Chambers said Odyssey Charter would apply a 10% 'discount' to payments Brandywine has to make for its students who enroll in the charter school. There have been various estimates of how many that would likely be. At present, 60 children who live in the Brandywine district attend the dual-language elementary school Odyssey Charter operates at the Barley Mill office complex in the Red Clay school district.

Chambers said a middle school at the Darley Road location would likely be a 'feeder' for Brandywine's three high schools and that would include students from outside the district who would be revenue-bearing 'choice' students.

The school has "a growth plan" which envisions opening a second elementary school and, possibly, a middle school during the coming three to five years, he said. But, he added, Odyssey Charter does not presently have an alternate location in mind should its Darley Road proposal fail.

Mark Huxsoll said it did not make sense to "put a school at a location where a school is being closed because of declining population." He suggested that Odyssey Charter might do better to look for a location in the Appoquinimink school district where the population is growing and is expected to continue to grow.

"As a school board member I'm focused on the children we have. I do feel you are competition [and] I see you pulling some resources away from us," Patricia Hearn said.

Quill said that Boys & Girls Clubs draw students mostly from the immediate vicinities of its units. The Claymont operation, however, does attract patronage from the Marcus Hook, Pa., area. If it relocates to Darley Road, it probably will have to make some arrangements to provide transportation, he said.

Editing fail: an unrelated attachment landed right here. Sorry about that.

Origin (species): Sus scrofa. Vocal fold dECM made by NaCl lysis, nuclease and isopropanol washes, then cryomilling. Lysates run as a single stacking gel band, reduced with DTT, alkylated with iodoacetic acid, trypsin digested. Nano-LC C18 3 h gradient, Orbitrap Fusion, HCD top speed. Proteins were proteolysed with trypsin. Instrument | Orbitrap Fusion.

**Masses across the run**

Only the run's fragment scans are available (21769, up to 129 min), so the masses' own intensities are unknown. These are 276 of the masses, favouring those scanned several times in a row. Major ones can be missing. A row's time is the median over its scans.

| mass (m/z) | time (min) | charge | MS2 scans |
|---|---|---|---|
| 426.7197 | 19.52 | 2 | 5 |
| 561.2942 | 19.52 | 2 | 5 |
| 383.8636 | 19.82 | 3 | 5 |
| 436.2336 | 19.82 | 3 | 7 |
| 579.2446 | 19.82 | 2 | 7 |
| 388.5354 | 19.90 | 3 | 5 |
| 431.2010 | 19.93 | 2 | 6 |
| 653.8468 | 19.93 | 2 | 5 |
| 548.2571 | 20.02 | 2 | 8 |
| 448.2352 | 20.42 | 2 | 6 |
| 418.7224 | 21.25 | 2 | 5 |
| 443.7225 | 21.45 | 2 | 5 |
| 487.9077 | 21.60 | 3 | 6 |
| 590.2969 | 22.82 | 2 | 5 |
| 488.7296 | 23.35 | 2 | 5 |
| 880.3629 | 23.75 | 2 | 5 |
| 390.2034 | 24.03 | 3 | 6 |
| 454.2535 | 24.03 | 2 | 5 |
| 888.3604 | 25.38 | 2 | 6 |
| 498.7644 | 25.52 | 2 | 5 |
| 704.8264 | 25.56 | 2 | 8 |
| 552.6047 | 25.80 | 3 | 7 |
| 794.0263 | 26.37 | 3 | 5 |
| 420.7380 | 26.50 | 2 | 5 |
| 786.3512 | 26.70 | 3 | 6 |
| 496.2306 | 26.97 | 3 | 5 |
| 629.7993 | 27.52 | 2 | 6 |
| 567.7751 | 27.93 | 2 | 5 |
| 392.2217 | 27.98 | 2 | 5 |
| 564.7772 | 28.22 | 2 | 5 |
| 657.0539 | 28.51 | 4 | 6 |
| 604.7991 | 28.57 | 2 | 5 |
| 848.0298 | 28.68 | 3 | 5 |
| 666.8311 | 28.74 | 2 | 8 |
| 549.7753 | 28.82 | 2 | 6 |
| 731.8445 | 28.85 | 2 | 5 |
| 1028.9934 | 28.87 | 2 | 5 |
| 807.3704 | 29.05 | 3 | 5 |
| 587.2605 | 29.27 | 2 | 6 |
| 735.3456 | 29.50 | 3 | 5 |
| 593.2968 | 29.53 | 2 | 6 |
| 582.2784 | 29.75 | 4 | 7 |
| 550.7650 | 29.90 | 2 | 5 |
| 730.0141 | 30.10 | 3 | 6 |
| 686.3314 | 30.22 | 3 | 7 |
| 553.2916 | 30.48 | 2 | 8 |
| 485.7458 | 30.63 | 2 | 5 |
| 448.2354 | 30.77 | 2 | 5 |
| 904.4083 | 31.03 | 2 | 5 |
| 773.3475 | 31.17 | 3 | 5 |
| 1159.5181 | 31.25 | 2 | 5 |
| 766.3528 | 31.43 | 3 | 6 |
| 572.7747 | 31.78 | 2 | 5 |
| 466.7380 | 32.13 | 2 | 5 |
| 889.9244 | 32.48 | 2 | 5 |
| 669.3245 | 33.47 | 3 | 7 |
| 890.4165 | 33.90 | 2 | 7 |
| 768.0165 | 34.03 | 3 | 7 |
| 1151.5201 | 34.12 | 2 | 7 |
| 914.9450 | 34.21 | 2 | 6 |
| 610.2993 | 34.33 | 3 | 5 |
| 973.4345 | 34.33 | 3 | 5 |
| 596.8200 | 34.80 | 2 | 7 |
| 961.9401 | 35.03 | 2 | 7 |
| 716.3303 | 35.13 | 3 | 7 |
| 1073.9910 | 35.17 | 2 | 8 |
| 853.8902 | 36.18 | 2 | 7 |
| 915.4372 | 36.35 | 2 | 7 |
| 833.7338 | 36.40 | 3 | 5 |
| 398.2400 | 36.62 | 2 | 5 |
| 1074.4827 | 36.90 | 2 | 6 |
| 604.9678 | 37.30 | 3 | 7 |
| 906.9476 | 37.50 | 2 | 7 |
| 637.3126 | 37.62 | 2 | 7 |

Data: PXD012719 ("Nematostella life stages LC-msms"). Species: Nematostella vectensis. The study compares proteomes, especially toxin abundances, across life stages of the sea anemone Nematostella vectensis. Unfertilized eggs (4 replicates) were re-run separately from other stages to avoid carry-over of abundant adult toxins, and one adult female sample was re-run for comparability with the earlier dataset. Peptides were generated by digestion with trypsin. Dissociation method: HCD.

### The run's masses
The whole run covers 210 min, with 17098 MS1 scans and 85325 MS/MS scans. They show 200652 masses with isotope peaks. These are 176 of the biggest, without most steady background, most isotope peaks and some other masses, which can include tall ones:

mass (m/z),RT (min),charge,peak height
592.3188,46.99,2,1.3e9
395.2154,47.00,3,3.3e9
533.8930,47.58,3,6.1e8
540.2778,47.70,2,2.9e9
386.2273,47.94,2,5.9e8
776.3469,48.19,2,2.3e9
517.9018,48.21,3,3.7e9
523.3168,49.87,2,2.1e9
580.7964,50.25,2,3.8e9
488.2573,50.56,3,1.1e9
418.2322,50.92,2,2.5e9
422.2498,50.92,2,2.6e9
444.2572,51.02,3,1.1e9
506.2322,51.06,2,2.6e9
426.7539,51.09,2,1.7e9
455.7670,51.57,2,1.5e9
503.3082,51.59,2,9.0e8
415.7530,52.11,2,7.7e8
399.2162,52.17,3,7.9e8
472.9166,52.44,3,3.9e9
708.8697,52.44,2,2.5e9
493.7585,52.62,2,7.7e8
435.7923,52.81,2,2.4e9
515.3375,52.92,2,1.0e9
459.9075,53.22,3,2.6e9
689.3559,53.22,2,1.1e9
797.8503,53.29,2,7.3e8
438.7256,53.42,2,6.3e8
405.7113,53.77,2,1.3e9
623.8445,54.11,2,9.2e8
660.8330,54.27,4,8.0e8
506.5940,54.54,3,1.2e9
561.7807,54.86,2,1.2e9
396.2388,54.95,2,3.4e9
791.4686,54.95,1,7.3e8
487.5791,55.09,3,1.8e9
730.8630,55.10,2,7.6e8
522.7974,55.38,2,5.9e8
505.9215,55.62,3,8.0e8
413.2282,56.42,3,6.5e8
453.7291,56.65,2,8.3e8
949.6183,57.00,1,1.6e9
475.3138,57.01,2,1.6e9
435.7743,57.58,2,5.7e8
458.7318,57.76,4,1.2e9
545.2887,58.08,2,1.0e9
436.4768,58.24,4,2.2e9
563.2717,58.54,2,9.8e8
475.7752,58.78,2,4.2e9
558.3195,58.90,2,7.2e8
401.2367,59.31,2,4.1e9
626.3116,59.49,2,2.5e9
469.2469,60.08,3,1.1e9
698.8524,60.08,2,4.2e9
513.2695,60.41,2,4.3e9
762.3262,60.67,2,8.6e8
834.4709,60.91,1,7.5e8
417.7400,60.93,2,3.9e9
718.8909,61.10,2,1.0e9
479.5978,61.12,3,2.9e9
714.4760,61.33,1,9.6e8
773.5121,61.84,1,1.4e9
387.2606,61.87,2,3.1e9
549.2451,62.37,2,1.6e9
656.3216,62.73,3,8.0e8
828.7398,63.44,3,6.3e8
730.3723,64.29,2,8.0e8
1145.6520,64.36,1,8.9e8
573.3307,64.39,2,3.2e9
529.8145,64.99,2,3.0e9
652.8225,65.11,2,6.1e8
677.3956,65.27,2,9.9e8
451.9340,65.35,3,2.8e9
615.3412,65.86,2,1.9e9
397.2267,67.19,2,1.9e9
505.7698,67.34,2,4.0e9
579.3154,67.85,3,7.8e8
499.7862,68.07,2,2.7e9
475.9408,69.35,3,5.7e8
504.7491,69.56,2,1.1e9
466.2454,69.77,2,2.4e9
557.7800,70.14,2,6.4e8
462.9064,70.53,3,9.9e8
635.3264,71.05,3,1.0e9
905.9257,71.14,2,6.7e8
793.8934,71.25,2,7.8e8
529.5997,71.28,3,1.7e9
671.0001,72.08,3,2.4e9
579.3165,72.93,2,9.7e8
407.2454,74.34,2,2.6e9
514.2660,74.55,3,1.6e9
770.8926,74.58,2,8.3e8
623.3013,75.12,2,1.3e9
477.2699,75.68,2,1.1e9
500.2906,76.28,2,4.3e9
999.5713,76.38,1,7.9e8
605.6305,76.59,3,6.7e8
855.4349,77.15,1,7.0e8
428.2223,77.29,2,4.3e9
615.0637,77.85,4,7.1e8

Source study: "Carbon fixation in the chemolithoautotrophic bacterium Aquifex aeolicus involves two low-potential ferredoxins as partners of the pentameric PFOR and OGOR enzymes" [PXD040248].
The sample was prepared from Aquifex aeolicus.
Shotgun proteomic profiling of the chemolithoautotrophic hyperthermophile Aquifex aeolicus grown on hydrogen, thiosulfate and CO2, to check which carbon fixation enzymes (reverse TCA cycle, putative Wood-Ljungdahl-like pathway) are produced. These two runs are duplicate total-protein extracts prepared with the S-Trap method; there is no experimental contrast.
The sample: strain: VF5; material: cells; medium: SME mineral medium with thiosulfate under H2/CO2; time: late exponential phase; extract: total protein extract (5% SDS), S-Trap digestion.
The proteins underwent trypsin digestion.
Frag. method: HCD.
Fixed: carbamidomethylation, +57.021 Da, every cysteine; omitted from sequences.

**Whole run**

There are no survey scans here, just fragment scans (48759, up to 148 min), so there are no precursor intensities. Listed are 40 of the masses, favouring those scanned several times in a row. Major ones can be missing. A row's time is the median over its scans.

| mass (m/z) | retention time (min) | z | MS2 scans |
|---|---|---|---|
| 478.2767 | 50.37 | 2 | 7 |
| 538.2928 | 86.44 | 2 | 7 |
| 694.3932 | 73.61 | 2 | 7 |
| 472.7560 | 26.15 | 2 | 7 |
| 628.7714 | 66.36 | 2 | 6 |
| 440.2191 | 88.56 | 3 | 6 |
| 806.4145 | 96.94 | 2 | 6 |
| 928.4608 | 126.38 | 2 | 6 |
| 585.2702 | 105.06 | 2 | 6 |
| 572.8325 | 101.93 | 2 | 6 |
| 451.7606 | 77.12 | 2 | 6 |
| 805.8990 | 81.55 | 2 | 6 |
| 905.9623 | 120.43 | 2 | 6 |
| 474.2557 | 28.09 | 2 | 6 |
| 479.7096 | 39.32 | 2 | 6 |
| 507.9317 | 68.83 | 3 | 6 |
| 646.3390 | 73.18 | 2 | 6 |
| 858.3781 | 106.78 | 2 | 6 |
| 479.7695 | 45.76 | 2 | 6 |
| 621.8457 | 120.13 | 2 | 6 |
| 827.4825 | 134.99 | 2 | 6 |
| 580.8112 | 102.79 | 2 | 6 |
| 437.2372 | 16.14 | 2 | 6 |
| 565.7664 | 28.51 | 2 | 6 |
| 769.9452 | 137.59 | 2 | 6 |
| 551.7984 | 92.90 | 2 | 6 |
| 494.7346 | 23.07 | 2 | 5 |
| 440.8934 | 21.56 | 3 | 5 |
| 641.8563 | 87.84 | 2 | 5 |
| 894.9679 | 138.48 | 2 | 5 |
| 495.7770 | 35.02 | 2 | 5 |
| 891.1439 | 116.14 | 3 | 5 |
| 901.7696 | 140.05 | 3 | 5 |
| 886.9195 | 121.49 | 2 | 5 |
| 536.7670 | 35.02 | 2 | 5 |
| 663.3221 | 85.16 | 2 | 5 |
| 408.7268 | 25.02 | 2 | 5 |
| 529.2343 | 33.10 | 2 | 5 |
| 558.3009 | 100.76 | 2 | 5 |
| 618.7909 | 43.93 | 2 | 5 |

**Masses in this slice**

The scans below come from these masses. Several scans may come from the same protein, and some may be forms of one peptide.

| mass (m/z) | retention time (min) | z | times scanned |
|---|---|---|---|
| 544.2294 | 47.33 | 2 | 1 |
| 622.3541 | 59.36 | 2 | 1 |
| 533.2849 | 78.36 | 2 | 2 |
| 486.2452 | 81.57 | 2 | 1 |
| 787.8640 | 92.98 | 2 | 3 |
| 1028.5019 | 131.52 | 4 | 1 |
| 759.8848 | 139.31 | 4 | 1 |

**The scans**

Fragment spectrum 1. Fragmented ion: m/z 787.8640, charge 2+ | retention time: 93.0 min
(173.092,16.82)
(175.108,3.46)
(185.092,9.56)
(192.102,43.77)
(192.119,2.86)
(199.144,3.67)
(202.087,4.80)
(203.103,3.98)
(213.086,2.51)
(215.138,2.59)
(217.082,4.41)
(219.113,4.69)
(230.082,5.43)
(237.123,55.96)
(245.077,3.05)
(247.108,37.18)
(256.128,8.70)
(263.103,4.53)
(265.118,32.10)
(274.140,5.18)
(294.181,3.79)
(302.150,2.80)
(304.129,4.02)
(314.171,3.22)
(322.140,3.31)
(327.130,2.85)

Noting that whatever the actual number, opening a charter school in the district would further drain Brandywine's enrollment, Blowman said. "One of the reasons for closing schools is to get our physical capacity in line with our enrollment," he said.

"That half million [dollars] we are going to lose we could use to develop our own programs,"  Cheryl Siskin said.

Chambers said the Odyssey Charter proposal is not conditioned on its ability to obtain a charter. He said consultation with the Delaware Department of Education has determined that simply amending its present charter to provide for an additional location would suffice. Brandywine boards and administrations have consistently opposed granting charters.

While arguing Odyssey Charter's merits, Chambers came close to making a serious faux pas when he said, "Odyssey can provide a superior education opportunity to the community." Hearn bristled at what she considered an implication he was comparing the charter school with Brandywine schools.

He denied that he was making a comparison, adding, "You are doing something right for the community. ... I would not take away from what you have already accomplished."

Board members Ralph Ackerman and Joseph Brumskill insisted that any lease the district enters into should contain a provision that would enable it to recover the property should there be a turnaround in the trend toward declining enrollment.

When a member of the audience, who did not identify herself, sought to comment on that point, Heffernan ruled public comment was out of order at a 'workshop' session. She said there will be provision for comment at the board's business meeting. At that point, the woman pointedly walked out of the meeting.